photos and stories from the Powerhouse Museum
This photograph, taken on 1 January, 1901 shows the inauguration of the Federation of Australia celebrations. Over 250,000 people lined the route of the parade, eager onlookers vying for a space on city building rooftops and at windows can be seen in the background of this imaeg. Taken in Martin Place in Sydney, with the General Post Office building on the left, troops can be seen parading under the ‘Military Colonnade’ arch:
Soldiers of the finest regiments in the service of the Queen marched in the same ranks with Australian soldiers from all the colonies who had fought side by side with regular troops through the South African campaign.
Daily Telegraph, January 2, 1901.
The Arch bears the inscription: “Long life and happiness to Lord and Lady Hopetoun”. John Adrian Louis Hope, 1st Marquess of Linlithgow and the 7th Earl of Hopetoun, was appointed as the first Governor-General of Australia by Queen Victoria in July 1900. Lord Hopetoun did not prove to be popular in his post as Governor-General, either with the general public or the federalist politicians of the day. Making several serious blunders throughout his term, such as the unwise choice of Sir William Lyne, who did not support federation, as Prime Minister and showing a lack of judgment and appreciation of both the symbolism and practicalities of his position, he was soon to abruptly resign in 1902.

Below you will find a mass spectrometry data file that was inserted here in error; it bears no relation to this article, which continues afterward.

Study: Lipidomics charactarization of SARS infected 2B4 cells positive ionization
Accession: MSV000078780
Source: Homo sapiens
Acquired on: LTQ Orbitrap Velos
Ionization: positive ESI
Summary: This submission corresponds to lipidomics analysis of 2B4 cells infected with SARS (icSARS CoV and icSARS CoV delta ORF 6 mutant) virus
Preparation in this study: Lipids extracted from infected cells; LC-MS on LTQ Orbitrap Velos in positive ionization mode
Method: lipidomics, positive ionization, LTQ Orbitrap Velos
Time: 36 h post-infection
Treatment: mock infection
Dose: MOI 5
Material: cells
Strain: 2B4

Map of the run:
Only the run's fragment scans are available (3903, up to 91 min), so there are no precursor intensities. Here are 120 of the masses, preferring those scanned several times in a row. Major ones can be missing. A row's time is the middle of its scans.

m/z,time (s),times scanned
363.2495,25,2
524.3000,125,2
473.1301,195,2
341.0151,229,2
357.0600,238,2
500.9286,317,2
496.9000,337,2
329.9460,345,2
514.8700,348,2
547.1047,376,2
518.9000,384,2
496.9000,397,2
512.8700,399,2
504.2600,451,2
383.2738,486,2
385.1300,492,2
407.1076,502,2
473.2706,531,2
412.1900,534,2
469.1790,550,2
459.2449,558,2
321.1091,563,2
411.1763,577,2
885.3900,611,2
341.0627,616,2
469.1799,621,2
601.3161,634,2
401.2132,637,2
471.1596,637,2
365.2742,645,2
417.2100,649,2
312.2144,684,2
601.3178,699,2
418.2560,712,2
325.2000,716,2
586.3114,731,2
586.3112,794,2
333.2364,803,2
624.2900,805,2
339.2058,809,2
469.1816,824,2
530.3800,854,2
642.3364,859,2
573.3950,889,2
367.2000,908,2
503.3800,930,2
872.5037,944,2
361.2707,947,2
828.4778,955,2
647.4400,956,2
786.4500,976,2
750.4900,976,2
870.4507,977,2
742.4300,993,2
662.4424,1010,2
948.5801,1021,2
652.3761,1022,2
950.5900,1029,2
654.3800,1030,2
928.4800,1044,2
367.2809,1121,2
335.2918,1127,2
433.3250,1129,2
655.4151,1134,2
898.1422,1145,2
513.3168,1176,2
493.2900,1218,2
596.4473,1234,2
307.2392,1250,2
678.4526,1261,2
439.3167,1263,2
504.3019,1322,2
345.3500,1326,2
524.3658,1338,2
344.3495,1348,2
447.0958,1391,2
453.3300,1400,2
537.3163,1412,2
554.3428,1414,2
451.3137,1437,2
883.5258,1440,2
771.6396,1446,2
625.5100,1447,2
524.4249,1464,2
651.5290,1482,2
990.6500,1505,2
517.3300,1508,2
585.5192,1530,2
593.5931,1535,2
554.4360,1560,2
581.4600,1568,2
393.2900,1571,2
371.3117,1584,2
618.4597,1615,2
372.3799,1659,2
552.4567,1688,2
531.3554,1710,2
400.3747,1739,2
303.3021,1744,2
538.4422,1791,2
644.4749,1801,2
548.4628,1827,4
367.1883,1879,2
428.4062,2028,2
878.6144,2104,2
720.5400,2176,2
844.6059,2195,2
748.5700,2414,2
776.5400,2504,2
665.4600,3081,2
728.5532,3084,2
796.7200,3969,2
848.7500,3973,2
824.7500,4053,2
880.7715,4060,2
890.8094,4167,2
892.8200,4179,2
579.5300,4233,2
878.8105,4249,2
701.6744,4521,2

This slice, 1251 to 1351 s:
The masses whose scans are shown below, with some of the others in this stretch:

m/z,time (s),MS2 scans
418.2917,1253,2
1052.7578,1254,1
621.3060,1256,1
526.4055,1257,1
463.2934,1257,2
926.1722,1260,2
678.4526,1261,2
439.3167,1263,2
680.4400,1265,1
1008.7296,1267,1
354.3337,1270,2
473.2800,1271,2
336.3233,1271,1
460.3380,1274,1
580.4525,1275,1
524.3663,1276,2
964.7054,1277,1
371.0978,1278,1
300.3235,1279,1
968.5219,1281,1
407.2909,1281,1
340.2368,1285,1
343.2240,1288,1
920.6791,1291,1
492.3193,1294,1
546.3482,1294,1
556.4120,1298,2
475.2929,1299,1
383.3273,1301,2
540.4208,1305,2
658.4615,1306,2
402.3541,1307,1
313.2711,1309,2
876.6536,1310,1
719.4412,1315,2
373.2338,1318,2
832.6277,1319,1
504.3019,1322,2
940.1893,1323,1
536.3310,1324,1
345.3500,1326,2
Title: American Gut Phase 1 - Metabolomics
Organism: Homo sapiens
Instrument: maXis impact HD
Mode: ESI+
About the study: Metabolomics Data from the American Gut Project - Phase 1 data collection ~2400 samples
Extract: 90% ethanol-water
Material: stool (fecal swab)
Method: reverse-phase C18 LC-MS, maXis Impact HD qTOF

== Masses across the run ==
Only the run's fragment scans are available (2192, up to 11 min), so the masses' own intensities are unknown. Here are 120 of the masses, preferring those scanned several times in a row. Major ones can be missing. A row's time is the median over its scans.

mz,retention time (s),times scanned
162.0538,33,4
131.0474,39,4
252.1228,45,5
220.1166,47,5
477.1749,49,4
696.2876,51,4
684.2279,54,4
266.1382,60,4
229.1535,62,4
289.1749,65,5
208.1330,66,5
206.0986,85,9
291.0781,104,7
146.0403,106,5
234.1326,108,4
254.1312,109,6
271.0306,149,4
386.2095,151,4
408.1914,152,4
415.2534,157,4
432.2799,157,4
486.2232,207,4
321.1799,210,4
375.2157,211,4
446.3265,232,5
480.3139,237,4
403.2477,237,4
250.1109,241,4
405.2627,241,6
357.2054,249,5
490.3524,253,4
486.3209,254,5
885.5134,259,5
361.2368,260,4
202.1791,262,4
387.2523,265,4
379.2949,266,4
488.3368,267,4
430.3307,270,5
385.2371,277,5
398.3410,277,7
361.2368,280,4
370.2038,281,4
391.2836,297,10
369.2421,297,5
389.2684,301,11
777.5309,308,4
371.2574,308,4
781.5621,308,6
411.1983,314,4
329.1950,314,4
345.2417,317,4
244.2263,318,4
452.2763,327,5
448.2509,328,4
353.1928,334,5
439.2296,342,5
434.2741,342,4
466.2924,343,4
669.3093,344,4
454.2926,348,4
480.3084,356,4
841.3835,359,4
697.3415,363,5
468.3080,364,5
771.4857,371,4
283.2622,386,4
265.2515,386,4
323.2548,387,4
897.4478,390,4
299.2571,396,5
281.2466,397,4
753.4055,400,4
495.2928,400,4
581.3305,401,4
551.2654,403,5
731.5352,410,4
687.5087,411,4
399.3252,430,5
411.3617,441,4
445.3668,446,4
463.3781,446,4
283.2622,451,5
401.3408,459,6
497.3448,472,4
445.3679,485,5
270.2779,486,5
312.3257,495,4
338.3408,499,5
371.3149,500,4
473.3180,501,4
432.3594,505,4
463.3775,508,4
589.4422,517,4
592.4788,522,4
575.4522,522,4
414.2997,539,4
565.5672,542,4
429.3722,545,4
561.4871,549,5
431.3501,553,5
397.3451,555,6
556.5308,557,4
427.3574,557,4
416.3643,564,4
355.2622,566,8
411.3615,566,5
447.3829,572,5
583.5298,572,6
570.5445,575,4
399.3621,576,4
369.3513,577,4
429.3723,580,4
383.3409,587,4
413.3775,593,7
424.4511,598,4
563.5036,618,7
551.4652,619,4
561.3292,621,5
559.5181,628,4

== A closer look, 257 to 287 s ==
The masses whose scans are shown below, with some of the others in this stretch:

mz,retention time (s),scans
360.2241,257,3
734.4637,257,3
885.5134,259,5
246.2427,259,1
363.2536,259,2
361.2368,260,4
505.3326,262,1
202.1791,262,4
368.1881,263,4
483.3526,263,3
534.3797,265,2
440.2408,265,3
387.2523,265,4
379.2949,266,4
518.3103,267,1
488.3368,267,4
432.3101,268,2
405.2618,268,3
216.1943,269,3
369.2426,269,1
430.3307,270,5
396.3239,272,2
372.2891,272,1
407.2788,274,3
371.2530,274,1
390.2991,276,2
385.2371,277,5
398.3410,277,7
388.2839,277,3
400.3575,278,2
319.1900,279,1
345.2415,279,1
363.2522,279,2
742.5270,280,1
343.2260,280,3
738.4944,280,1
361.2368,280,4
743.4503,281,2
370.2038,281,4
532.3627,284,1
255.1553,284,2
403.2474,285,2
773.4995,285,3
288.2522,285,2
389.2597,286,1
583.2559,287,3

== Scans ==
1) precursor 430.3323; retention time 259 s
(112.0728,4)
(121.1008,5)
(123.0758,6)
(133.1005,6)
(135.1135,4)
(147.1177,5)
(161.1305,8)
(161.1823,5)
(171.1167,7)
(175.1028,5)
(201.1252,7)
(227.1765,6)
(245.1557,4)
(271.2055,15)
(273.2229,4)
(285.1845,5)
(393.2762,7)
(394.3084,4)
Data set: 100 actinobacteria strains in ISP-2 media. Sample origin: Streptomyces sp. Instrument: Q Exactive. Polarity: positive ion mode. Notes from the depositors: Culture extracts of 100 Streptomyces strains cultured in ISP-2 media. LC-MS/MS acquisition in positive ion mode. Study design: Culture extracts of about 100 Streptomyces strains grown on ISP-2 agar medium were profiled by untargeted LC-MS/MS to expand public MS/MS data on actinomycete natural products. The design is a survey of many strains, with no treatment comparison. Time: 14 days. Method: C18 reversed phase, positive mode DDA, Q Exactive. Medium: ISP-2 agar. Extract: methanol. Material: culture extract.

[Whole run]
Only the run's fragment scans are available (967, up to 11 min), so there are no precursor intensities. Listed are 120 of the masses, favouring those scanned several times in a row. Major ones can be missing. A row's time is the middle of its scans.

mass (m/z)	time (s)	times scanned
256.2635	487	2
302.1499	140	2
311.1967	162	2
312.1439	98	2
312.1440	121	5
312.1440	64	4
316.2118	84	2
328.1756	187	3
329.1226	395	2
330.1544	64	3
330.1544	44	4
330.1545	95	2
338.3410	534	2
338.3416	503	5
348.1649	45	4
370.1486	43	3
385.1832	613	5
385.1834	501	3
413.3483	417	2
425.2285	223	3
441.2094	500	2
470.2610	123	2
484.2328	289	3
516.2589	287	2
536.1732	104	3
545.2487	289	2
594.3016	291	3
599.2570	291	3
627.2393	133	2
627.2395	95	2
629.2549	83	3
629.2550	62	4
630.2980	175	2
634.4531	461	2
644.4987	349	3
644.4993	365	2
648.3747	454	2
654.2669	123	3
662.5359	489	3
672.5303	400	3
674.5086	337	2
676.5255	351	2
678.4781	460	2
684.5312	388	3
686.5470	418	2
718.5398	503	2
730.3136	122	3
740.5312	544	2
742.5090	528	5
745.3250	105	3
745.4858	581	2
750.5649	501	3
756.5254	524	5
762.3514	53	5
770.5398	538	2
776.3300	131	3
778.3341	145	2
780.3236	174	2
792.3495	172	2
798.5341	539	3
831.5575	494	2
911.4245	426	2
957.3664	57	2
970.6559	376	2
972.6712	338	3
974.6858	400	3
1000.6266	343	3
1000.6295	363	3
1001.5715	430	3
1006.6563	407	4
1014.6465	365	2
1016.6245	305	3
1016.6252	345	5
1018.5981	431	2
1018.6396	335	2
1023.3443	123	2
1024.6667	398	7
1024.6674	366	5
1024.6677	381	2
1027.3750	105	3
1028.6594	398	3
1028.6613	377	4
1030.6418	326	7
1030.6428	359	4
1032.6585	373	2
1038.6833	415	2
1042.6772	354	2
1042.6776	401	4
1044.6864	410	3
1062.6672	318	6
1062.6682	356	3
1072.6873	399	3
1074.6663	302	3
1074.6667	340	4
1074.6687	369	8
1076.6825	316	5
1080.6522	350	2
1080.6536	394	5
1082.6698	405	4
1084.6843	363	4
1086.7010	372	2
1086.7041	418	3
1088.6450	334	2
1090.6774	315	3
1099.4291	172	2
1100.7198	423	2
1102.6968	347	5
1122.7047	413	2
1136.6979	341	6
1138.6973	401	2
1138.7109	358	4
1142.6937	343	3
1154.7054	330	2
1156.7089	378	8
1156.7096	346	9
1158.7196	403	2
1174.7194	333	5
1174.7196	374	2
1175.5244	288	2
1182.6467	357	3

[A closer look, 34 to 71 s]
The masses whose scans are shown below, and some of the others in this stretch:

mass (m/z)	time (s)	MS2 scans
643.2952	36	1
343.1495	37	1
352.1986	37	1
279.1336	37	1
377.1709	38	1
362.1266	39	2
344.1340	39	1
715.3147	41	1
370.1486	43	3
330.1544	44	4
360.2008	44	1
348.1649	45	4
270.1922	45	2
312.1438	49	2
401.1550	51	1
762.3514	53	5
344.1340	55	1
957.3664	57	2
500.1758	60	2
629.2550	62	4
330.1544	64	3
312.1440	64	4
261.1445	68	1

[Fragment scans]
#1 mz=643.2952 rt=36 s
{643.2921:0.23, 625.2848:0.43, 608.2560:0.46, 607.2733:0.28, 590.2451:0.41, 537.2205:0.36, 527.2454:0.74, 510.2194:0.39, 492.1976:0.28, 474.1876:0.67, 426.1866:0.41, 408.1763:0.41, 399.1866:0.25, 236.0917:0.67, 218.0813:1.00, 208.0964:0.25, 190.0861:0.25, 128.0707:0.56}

The move to unite the six colonies of Australia into one nation had begun in the late 19th century and had proved to be extremely popular with the Australian public, culminating in the successful referendums of 1899 which cemented the idea of Australia as a nation in the popular psyche. To mark the occasion of Federation each state across Australia embarked on a program of Federation Arch building. The use of the arch was partly prompted by the City Beautiful movement, which had begun in the United States, and endorsed the idea of creating harmonious civic designs by employing the use of classic Renaissance design principles such as the use of arches. The Federation Arches were, for the most part, temporary structures which were intended to stand for periods of between several weeks to a year.
The arches rose over the great masses of the people in the gorgeousness of their colours like so many rainbows set against a cloudless sky. The senses were whirled away with the bewildering spectacle, and for moments together buildings, people and arches alike were blended in a dizzy hundred-tinted wave of colour.
The Age, 7 May 1901.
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